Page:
As the decade comes to a close, we’re creating some Top 10 lists for 2010 to 2019. Up next, our Top 10 linebackers.
1. Luke Kuechly: There aren’t convenient counting stats to appreciate how good he is at his job. Linebackers with large numbers of tackles sometimes play on defenses which can’t get off the field, giving them more opportunities to pile up stats which may or may not mean anything. But Kuechly defines the middle linebacker position in the modern game, with his combination of athleticism, preparation, and instincts. He has the ability to cover tight ends (like Rob Gronkowski), and play in the box. The 2013 defensive player of the year has been to seven Pro Bowls over the last decade.
2. Von Miller: Paired with DeMarcus Ware to lead the Broncos to a Super Bowl title, one of the truly special tandems the game has seen. His 105.0 sacks this decade are more than any player in the league over that span. He has just 7.0 this year heading into Week 17, and unless he gets three more against the Raiders, it would be just his second single-digit sack season. He also has 26 forced fumbles in his career, and remains one of the players opponents have to account for on every snap.
3. Chandler Jones: Only Miller has more sacks over the last 10 years than the Cardinals’ pass-rusher, whose 96.0 sacks are tied with J.J. Watt at the top of the list, when you start counting in 2010. He has 19.0 sacks and eight forced fumbles (so far) this year, and it’s not like he’s never put up numbers before. He had 17.0 sacks for the Cardinals in 2017. While he was always a good player with the Patriots (and had much more team success), he has blossomed into a playmaker during his time in the desert.
4. DeMarcus Ware: Much like Julius Peppers on the lineman list, Ware gets some credit because he achieved at such a high level for two decades. He was an All-Decade player in the 2000s for the Cowboys, and had 74.0 sacks from 2010 to 2016. He helped the Broncos win a Super Bowl, with their defense dragging along the husk of Peyton Manning. He finished his career with 138.5 sacks, which is eighth on the all-time list. Everyone ahead of him other than Peppers is already in the Hall, and those two will join quickly upon being eligible.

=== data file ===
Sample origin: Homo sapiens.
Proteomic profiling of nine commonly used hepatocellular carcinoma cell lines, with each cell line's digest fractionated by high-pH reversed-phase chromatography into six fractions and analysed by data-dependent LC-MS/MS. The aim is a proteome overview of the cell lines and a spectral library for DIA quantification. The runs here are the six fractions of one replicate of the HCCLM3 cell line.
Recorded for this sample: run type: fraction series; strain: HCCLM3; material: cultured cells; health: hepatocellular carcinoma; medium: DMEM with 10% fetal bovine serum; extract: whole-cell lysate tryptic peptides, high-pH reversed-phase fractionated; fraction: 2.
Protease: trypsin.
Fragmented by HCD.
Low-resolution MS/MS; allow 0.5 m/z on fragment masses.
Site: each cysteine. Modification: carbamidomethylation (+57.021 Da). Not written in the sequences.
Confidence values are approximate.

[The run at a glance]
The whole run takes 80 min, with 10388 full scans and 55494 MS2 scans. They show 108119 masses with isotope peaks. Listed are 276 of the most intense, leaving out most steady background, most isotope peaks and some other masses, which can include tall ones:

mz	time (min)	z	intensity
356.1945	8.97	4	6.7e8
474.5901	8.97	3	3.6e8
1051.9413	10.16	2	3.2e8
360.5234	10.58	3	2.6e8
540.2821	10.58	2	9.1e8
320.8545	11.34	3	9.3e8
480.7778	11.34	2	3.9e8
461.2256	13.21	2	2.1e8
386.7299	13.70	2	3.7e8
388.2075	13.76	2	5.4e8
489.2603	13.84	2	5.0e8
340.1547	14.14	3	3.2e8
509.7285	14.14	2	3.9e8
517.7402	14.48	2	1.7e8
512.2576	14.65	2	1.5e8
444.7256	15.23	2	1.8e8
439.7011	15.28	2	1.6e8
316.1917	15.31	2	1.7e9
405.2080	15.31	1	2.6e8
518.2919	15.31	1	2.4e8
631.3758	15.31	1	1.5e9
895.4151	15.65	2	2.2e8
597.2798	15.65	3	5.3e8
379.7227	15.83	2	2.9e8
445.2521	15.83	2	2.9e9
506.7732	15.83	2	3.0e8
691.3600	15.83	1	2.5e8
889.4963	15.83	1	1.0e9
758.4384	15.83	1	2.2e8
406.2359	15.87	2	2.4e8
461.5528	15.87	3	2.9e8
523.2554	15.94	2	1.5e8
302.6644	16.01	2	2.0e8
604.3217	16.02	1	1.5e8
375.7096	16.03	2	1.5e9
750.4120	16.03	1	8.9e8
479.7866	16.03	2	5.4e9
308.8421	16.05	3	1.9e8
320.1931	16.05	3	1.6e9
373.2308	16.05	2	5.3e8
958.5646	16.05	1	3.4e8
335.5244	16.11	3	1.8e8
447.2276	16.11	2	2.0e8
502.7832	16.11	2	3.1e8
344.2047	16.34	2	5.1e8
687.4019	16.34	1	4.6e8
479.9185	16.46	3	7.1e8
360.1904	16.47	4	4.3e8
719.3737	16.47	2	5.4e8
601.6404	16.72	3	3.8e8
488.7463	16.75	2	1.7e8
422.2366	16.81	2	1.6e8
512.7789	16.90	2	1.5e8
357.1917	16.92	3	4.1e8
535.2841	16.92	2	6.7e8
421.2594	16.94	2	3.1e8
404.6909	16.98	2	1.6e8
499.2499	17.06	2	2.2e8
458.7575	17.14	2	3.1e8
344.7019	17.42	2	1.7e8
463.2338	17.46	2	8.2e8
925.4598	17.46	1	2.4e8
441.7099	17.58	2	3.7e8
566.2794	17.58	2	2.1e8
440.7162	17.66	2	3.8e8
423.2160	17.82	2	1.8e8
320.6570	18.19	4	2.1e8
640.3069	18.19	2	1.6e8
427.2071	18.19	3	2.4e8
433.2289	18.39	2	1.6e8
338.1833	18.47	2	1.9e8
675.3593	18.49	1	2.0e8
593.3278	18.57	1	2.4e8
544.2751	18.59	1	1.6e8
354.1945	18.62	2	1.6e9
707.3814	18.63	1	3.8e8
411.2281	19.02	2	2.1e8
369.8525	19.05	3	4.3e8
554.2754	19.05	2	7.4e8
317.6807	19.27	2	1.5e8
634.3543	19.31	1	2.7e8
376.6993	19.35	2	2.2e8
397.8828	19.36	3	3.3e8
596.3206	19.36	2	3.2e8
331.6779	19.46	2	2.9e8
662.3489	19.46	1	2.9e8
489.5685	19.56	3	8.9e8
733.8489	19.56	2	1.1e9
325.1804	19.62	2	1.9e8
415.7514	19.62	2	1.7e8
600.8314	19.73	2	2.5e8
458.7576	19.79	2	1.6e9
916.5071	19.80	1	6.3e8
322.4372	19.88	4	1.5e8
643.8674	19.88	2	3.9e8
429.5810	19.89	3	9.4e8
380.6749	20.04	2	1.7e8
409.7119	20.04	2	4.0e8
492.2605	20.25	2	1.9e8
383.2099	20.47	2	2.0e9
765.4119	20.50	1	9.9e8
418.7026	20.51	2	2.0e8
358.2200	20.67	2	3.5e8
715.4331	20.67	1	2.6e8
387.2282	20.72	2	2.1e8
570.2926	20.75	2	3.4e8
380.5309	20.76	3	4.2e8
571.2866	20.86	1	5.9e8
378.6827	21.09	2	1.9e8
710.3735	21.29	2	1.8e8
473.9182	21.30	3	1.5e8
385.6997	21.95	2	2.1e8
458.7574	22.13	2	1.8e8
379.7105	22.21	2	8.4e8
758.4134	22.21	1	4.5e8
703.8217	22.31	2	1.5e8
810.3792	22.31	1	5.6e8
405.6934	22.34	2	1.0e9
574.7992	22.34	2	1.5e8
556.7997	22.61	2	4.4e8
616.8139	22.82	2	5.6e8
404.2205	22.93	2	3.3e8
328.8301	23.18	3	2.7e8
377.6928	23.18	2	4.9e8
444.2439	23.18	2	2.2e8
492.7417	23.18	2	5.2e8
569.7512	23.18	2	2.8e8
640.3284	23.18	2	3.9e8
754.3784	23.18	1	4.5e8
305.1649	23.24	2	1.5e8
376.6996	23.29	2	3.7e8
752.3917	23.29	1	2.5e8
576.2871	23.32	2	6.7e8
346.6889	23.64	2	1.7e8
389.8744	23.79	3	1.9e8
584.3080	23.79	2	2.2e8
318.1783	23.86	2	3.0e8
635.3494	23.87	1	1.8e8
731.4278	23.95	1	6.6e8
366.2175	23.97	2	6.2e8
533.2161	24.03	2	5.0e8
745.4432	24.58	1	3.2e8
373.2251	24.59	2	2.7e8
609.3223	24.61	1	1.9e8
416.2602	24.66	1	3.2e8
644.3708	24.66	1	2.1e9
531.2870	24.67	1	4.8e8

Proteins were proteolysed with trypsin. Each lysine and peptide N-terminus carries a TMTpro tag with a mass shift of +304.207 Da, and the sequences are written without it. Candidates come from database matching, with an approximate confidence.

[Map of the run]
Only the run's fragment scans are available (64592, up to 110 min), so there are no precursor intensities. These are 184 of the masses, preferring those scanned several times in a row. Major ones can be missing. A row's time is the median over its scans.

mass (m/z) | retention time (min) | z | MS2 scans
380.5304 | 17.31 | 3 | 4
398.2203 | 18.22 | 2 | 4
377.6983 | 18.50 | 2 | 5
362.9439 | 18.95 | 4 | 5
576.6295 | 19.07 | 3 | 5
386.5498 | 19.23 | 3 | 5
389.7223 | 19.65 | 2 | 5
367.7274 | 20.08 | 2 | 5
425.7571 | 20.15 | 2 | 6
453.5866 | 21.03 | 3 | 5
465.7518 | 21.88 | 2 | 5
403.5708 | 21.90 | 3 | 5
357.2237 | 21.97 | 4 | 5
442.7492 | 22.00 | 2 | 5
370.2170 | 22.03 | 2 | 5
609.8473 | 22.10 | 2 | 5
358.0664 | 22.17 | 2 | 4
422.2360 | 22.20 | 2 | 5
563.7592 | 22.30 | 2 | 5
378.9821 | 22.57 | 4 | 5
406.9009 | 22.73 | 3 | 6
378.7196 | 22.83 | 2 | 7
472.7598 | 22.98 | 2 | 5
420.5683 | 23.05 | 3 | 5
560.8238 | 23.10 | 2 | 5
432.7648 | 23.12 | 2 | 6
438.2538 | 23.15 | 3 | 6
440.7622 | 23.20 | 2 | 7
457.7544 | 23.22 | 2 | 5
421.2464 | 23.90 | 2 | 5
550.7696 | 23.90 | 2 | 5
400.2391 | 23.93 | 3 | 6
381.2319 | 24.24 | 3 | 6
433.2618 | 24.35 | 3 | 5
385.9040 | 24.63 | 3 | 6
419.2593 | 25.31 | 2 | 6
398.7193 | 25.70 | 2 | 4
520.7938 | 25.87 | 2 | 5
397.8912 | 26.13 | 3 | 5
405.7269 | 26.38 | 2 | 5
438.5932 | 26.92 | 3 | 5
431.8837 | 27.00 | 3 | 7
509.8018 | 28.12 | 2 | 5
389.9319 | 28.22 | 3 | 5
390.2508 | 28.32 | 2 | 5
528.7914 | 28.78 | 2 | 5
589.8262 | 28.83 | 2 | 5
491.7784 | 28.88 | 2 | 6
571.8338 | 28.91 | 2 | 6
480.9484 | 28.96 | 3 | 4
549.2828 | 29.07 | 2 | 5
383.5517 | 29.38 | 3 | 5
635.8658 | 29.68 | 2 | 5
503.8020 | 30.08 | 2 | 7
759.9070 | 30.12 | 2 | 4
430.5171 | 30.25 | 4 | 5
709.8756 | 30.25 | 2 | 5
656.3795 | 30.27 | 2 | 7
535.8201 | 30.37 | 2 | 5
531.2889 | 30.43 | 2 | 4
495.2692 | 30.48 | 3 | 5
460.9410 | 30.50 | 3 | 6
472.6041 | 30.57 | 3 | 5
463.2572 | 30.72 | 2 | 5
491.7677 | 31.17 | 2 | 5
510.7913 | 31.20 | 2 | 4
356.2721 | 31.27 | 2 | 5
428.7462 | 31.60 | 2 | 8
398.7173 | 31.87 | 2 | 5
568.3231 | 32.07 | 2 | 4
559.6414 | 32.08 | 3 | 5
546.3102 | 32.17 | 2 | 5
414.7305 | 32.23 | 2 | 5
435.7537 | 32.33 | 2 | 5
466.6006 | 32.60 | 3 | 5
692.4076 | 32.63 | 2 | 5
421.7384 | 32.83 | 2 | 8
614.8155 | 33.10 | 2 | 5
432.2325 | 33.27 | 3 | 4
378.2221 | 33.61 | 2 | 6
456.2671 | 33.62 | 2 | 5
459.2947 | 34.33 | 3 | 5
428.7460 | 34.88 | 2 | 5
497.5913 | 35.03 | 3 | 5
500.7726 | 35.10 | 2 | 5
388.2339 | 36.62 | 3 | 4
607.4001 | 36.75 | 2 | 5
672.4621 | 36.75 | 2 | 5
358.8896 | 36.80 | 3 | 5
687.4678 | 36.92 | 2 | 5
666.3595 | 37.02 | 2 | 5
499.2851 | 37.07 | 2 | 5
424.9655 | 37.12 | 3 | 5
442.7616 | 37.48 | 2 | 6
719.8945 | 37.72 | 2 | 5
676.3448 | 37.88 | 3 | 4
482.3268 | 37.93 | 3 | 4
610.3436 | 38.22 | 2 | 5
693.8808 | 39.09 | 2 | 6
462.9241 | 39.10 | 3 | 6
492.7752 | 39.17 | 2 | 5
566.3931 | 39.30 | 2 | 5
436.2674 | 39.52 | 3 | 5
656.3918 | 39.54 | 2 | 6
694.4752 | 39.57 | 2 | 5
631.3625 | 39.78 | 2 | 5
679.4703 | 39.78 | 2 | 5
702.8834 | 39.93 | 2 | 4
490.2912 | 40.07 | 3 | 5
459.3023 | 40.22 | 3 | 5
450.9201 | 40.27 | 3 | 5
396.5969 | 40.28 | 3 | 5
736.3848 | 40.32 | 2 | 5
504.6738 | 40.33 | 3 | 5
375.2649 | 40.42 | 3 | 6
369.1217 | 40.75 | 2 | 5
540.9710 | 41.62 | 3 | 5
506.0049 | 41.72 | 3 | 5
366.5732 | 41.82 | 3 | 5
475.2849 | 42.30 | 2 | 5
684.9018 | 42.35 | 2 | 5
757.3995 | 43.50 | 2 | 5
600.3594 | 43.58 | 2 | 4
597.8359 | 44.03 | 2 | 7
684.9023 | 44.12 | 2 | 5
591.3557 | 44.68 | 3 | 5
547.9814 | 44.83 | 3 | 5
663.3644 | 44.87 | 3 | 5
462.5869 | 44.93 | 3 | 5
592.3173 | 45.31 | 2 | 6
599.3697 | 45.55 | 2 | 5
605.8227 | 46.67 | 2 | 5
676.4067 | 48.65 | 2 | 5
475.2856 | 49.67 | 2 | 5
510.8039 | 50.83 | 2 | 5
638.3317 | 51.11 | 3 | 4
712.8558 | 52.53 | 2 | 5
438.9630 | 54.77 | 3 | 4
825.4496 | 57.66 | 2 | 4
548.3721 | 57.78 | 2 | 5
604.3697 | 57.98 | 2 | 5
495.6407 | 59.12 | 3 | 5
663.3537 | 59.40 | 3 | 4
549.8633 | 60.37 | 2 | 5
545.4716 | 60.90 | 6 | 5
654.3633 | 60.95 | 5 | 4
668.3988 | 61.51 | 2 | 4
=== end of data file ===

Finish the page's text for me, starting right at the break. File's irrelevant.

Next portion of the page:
5. Clay Matthews: Matthews could have probably put up bigger numbers for himself, but he kept doing things that benefitted the Packers. A natural outside linebacker, he was often tasked with moving inside in Green Bay, showing the kind of versatility that not many players have. He still had 81.5 sacks this decade, and could still add to that total with the Rams.
6. Bobby Wagner: He’s been paired with Kuechly since they walked into the league together in 2012, and reasonable minds could argue about their relative standings on lists like this one. Wagner’s probably played with a better grade of talent around him, and was part of a Super Bowl champion with the Seahawks.
7. Ryan Kerrigan: His inclusion above better-known players might raise some eyebrows. But the numbers alone make a strong case for the Washington pass-rusher. He has 90.0 sacks this decade, and only Miller, Jones, J.J. Watt, and Cameron Wake have more over that span. It’s a shame his talents are wasted playing for one of the league’s truly dysfunctional franchises, which has only played in two playoff games (losing both) and finished above .500 three times in a decade. His team’s a mess, but he’s very good.
8. Navorro Bowman: Was a four-time All-Pro, and part of one of the great defenses of the decade. He got caught in a regime change in San Francisco that saw him exiled to Oakland, but when he was well, he was one of the best players at his position.
9. Khalil Mack: Believe it or not, there was a team recently which decided they couldn’t use this guy. All he’s done in his career is collect 61.5 sacks and 20 forced fumbles in six seasons, and the Bears are glad to have him. He’s still adding to those numbers, and should for years as part of a Bears defense which is built around him.
10. Patrick Willis: Like his old 49ers teammate Bowman, Willis would be much higher on this list if not for injuries. He also suffered for timing, as he played just four full seasons this decade. But over the course of his career, he was a six-time All Pro seelction, who covered all the ground. He was Kuechly, maybe better, but with worse luck.